The increasing use of mineral fertilisers over the last decades has contributed to the appearance of numerous cases of water eutrophication, a new form of water pollution. The starting point of eutrophication is the increase of nutrient concentration (nitrogen and phosphorus) in a water mass, which is subsequently followed by an uncontrolled growth of primary producers and episodes of oxygen depletion due to microbial decomposition of algal organic matter. The excess nutrient loads reaching surface waters are usually associated to discharges from anthropogenic activities, which normally involve direct water usage instead of reuse of reclaimed effluents. Agriculture activities and livestock breeding are two of the main nutrient sources responsible for water eutrophication, as well as human - urban and industrial - wastewater discharges. Wastewater reclamation and reuse can be a suitable strategy for preserving the quality of natural waters, by suppressing effluent discharges and the associated nutrient contributions to receiving waters. Reuse of reclaimed water for agricultural and landscape irrigation as well as for environmental enhancement offers an adequate strategy for preserving natural water systems from eutrophication.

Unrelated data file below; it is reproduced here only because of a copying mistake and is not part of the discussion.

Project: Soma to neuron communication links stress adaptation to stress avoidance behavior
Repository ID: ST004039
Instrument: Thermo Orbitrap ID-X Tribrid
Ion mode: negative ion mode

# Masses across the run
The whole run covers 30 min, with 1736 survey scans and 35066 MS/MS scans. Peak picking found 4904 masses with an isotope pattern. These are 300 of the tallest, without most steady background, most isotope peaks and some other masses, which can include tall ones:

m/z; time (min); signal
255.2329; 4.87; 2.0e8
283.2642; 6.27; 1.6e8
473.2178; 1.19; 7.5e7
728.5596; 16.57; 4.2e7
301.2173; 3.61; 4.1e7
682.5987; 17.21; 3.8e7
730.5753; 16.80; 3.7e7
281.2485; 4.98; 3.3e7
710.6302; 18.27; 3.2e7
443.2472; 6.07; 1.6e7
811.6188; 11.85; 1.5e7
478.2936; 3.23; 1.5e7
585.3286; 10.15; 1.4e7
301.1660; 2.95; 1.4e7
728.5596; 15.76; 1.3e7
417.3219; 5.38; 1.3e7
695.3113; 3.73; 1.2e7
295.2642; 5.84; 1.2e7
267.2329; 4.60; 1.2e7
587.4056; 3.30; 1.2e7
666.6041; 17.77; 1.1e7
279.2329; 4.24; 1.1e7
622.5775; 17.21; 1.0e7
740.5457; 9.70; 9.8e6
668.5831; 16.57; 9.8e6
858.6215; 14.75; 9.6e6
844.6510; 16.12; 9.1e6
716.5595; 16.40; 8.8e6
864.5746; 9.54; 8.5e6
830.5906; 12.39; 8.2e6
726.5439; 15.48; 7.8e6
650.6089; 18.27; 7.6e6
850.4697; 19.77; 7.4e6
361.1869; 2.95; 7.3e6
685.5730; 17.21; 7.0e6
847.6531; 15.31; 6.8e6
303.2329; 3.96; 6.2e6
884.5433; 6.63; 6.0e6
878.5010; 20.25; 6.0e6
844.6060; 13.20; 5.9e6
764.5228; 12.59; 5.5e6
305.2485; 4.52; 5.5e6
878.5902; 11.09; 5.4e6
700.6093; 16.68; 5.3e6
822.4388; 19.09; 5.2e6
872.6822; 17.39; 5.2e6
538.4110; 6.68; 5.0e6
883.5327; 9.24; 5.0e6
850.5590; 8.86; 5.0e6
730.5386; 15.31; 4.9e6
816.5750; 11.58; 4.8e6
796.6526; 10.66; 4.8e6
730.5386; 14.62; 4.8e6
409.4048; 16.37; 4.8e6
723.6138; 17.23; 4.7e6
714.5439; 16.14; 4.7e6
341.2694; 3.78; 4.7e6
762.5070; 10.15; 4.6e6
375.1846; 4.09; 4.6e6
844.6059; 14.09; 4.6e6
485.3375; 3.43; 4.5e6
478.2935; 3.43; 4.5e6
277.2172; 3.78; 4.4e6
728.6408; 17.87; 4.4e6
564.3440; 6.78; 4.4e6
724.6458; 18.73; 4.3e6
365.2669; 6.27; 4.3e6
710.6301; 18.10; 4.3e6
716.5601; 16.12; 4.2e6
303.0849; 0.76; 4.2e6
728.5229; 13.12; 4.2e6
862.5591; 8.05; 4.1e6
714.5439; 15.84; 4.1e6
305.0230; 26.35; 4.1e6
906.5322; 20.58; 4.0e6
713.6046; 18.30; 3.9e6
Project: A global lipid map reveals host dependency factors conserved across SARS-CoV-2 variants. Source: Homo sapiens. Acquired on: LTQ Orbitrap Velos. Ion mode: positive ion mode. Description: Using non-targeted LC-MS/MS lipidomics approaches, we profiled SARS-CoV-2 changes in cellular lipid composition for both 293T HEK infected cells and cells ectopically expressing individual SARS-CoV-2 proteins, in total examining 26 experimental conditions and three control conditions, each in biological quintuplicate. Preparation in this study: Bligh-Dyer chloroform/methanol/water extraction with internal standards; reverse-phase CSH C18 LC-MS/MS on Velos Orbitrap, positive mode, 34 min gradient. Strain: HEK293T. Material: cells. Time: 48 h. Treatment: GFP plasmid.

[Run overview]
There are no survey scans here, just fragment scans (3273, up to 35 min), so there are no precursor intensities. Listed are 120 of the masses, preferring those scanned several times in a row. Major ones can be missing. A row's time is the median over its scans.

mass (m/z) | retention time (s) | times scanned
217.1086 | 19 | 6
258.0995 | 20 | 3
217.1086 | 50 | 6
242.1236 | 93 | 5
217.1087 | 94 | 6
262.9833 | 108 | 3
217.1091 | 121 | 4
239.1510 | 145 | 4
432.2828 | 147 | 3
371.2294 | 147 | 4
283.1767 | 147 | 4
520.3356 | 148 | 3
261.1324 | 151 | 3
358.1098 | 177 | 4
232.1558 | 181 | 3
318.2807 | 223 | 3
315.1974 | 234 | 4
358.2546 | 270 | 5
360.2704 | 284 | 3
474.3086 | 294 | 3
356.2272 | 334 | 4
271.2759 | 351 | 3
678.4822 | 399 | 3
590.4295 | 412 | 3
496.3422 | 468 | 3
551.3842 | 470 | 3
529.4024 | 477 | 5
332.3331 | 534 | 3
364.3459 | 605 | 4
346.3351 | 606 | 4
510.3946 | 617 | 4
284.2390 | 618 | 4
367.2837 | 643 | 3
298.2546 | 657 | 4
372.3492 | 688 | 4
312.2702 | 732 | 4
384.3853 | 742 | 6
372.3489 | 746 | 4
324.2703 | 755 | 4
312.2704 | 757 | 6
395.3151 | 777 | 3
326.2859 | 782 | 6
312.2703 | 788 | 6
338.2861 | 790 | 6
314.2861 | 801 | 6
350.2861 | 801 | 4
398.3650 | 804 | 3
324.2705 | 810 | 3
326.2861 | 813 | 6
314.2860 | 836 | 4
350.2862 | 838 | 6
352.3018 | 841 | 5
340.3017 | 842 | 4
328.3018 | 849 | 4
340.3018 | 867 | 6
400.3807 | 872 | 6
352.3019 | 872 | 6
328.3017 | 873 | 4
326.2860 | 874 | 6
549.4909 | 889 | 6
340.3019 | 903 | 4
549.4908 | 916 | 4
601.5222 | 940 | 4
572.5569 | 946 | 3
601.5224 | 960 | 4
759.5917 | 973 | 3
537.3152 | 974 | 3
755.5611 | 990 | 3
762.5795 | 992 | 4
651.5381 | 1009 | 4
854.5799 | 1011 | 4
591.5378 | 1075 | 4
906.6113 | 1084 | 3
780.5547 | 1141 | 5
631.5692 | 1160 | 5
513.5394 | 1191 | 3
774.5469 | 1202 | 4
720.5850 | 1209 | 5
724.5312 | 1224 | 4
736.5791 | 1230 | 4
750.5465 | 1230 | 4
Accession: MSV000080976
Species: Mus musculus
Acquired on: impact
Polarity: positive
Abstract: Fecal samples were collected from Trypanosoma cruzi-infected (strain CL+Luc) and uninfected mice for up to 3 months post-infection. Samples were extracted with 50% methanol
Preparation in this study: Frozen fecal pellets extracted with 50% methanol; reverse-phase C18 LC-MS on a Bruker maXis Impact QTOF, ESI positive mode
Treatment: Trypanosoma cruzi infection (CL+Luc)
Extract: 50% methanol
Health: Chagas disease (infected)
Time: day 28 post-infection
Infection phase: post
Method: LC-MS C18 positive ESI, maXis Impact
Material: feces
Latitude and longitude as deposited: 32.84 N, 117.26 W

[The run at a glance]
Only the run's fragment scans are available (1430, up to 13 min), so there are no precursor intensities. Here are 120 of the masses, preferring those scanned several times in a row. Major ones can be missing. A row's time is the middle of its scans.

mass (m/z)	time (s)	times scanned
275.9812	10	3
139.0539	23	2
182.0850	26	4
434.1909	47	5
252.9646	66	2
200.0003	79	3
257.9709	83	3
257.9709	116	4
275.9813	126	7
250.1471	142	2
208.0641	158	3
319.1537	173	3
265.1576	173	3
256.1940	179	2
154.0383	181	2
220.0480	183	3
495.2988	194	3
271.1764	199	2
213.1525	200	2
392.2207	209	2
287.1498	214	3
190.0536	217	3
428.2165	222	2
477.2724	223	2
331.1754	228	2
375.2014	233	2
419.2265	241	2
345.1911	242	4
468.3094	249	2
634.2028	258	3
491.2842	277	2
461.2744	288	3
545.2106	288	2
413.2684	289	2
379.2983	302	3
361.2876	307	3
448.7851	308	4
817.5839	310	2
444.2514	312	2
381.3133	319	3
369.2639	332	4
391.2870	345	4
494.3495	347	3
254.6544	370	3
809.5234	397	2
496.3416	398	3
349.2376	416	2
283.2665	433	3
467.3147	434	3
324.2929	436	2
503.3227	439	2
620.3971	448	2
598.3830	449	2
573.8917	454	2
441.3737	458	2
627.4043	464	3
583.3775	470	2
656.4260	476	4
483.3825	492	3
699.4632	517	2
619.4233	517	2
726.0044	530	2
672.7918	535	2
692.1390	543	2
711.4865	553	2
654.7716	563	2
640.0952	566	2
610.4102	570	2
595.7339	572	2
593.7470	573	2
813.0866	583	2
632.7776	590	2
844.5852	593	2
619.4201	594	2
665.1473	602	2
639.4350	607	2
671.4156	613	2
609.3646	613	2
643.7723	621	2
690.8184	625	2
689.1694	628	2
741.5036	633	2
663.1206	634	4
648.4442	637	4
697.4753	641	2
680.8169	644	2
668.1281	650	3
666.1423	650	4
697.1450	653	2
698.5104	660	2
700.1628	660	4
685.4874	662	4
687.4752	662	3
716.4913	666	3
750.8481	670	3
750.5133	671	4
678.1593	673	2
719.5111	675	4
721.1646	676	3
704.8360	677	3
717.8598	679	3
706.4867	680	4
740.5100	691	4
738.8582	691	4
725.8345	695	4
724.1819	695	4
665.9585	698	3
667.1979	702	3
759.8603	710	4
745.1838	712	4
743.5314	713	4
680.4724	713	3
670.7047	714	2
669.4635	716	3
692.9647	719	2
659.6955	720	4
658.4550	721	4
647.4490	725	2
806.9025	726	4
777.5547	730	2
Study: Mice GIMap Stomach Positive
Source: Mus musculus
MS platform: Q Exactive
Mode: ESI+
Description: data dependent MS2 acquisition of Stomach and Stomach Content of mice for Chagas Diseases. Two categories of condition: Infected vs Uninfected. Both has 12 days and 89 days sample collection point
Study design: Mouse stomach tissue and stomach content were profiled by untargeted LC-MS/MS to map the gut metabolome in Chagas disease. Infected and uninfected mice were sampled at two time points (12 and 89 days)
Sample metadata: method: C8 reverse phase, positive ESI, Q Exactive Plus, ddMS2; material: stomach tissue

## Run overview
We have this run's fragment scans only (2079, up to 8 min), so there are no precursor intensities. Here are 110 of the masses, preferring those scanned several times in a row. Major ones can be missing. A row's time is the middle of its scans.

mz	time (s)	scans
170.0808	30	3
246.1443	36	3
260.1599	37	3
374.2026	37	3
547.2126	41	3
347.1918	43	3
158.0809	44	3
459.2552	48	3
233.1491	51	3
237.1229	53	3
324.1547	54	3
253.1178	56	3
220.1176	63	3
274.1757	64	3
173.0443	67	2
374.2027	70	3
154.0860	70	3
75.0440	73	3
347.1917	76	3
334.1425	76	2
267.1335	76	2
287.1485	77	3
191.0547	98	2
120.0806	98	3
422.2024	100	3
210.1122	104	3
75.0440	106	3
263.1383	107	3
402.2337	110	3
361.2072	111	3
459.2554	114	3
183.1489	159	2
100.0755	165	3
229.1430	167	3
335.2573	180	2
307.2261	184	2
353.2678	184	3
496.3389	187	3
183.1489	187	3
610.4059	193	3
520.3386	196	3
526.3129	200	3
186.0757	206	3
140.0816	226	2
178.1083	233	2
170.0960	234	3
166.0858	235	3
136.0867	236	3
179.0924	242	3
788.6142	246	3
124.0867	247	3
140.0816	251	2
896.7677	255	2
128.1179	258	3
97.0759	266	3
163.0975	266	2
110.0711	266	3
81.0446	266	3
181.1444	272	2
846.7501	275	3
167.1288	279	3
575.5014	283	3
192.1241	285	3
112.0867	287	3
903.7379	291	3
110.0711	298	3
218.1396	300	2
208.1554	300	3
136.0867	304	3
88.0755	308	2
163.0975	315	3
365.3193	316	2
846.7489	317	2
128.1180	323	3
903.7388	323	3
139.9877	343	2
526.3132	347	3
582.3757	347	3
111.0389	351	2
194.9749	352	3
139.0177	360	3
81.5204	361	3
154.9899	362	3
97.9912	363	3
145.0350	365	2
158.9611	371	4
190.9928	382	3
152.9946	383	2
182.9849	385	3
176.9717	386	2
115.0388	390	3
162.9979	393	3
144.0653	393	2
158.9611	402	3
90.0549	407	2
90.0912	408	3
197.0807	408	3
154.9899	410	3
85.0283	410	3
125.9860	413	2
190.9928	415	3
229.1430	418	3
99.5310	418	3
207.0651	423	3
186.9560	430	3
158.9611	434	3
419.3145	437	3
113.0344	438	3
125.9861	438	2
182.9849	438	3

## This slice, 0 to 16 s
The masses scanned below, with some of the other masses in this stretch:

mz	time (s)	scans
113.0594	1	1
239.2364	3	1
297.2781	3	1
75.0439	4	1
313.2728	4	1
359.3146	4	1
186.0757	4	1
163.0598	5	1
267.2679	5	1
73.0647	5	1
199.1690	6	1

Research Article|May 01 2001
Cultural eutrophication control through water reuse
Water Sci Technol (2001) 43 (10): 109-116.